Kate Connolly: The Guardian
The wallpaper image on Ai Weiwei’s mobile phone is a black and white photograph showing the entrance to an underground home in Xinjiang. It was here where the Chinese activist artist and his family were exiled for five years when he was a boy. “We were put underground here as a punishment,” he says. “This is where I grew up. Now they put the Uighurs in these kind of camps.” He enlarges the picture showing a bunker-like structure jutting out of the ground in an arid, inhospitable landscape.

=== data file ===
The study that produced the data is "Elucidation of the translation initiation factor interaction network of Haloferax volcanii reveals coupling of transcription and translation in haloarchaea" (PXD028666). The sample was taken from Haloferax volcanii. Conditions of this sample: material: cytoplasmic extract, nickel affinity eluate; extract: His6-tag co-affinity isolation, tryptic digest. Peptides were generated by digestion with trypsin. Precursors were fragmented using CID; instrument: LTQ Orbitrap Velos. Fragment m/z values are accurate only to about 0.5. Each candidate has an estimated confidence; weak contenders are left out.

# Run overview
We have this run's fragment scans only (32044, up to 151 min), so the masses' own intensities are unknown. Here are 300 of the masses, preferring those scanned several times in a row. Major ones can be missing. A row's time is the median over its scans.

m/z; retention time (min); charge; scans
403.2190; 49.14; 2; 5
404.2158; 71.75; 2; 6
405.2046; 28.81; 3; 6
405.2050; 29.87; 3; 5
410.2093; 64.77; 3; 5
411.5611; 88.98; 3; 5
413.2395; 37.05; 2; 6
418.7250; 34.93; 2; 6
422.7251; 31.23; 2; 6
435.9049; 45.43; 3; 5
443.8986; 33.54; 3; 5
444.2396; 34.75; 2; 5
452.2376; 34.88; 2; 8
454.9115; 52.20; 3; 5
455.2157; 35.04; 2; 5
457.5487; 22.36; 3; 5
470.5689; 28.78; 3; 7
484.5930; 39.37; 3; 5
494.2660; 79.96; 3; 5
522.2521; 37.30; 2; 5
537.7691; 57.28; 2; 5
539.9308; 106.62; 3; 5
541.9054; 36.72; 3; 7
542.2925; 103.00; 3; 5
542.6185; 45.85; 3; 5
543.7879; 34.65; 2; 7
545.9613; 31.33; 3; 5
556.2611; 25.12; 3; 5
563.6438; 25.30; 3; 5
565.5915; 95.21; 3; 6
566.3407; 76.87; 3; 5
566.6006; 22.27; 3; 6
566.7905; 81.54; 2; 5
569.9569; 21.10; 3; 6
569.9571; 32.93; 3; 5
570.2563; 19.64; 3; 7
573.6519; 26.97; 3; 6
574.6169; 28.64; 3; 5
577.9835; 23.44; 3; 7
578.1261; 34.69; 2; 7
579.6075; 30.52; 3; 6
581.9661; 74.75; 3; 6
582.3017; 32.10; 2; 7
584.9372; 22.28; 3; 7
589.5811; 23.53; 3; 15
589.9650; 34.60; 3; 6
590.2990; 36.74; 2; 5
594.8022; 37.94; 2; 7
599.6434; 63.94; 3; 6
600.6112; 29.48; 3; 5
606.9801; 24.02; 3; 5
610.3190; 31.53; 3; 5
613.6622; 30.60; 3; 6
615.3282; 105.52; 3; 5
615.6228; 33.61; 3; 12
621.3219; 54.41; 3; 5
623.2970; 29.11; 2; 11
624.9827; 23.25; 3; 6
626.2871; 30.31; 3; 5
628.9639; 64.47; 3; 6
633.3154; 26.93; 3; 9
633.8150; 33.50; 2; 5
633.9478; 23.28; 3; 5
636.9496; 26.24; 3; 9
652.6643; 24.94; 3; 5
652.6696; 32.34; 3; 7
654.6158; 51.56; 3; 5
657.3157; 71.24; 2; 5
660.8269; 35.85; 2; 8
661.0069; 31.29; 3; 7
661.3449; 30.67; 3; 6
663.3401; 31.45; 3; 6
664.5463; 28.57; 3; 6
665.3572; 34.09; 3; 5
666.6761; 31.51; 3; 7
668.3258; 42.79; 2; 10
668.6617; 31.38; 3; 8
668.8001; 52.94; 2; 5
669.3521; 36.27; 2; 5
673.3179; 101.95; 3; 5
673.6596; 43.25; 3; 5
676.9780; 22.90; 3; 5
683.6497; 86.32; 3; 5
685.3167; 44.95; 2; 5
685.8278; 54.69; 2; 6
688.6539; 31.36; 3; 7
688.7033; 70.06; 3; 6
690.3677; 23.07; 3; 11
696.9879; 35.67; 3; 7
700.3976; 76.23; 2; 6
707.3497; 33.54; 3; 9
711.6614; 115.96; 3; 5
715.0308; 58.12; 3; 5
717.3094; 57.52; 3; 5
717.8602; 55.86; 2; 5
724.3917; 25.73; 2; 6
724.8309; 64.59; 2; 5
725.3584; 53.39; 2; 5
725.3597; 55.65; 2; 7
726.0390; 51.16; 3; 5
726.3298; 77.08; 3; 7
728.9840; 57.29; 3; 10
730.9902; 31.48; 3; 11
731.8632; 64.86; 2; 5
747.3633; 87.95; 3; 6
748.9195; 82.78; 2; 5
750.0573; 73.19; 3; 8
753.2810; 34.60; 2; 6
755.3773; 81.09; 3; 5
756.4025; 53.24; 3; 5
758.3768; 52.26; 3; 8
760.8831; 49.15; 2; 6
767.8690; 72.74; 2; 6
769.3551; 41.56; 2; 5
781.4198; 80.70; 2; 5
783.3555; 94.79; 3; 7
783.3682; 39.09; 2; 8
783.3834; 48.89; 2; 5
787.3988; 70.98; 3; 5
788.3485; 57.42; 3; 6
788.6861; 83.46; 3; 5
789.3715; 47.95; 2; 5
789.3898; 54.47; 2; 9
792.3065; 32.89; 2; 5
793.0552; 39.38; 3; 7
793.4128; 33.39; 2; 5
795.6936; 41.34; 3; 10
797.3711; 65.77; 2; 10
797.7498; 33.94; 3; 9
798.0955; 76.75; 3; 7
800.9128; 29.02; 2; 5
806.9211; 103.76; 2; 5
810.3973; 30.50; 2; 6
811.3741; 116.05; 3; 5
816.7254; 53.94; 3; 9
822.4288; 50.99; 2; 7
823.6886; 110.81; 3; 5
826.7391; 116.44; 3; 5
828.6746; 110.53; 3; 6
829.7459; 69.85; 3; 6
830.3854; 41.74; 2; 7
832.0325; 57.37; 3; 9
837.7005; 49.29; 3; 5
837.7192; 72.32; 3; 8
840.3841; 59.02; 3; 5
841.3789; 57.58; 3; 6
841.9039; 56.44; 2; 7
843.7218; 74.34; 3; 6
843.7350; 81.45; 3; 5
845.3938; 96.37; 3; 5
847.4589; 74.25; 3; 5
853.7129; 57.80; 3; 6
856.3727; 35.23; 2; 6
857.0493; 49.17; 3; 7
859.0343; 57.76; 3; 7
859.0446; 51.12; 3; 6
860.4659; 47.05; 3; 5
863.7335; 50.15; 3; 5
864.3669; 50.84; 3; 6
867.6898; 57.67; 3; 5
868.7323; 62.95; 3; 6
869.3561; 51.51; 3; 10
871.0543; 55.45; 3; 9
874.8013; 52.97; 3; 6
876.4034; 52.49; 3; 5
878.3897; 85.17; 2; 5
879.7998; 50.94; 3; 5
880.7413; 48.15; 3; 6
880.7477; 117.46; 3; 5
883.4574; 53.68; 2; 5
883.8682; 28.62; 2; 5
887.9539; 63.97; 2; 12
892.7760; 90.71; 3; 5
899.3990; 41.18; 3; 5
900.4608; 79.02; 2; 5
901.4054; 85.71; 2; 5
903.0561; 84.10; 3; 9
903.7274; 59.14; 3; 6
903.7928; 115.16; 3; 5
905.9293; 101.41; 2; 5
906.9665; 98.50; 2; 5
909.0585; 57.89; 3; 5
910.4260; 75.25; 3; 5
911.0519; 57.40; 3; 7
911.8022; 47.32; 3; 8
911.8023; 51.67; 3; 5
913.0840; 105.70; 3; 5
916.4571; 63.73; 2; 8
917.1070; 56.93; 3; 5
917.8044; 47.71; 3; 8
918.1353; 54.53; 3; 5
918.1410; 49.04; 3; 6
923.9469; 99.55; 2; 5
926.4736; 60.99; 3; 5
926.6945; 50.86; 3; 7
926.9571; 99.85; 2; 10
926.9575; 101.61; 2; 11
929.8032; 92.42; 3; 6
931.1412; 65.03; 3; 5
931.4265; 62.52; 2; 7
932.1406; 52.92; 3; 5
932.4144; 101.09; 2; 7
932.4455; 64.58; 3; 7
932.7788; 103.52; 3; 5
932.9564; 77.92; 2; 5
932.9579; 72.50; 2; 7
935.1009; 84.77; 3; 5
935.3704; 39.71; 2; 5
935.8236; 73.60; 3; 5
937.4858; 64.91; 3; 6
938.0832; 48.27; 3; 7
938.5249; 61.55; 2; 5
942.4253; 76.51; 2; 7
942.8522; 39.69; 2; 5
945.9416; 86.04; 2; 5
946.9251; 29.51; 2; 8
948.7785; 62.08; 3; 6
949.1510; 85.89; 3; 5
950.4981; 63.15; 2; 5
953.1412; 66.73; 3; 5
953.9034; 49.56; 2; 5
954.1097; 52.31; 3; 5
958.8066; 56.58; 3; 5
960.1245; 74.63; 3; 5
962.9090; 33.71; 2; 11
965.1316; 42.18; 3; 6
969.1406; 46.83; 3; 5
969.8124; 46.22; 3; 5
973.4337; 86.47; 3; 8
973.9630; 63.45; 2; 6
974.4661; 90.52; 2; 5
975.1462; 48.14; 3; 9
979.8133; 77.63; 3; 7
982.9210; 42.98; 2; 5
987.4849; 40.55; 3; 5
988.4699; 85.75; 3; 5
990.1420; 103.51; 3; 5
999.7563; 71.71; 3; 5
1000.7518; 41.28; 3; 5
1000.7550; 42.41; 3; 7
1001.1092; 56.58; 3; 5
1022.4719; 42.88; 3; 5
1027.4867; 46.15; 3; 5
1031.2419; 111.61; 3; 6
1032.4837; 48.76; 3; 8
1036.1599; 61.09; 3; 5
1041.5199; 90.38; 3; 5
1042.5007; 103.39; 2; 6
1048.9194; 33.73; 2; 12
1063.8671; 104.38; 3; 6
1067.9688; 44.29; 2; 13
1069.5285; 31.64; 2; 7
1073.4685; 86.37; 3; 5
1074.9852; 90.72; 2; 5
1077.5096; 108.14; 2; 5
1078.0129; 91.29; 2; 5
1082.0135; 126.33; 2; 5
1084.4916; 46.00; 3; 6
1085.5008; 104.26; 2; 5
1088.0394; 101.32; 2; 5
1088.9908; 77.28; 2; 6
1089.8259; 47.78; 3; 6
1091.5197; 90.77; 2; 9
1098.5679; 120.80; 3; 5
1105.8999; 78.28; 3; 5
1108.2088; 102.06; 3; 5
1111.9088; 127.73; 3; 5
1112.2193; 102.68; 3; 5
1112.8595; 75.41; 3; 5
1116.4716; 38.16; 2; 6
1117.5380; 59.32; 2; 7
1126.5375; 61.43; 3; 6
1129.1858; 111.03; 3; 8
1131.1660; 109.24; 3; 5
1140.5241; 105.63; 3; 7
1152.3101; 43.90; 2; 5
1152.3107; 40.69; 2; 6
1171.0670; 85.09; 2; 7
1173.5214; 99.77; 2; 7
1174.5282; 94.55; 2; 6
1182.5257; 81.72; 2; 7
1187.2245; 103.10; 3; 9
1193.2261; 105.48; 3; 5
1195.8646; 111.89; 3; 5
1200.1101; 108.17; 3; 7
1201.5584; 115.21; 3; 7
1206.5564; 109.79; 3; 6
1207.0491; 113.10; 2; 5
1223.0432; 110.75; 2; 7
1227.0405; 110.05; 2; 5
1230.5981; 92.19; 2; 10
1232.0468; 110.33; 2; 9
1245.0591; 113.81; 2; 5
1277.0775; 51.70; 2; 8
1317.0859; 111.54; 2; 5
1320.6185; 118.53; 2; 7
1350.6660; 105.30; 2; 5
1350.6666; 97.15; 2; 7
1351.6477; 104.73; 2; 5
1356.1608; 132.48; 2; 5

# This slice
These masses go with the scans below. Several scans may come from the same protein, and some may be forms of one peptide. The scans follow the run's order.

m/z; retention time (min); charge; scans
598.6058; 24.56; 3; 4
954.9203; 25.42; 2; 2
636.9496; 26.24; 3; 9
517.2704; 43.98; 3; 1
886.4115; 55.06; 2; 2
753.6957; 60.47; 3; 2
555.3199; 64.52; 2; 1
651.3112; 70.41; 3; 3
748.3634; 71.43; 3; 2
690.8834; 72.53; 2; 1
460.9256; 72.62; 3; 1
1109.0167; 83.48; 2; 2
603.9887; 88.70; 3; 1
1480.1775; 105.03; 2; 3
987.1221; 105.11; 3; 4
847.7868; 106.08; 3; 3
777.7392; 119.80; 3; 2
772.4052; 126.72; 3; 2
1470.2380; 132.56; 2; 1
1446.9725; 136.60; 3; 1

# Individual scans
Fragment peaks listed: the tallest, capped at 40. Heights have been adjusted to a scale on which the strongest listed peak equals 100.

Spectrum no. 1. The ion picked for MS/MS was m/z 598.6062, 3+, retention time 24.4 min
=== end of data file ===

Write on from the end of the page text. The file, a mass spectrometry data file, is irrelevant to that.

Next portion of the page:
Ai’s father, Ai Qing, was a poet and political radical who, although no activist, was seen as a threat to society. “So I’ve always been involved with human rights issues, not initially out of choice but out of personal experience,” he says. …Read More
Pictured: ‘Increasingly people are viewing human rights in a negative way’ … Ai Weiwei with his flag to mark the 70th anniversary of the declaration of human rights. Photograph: Camilla Greenwell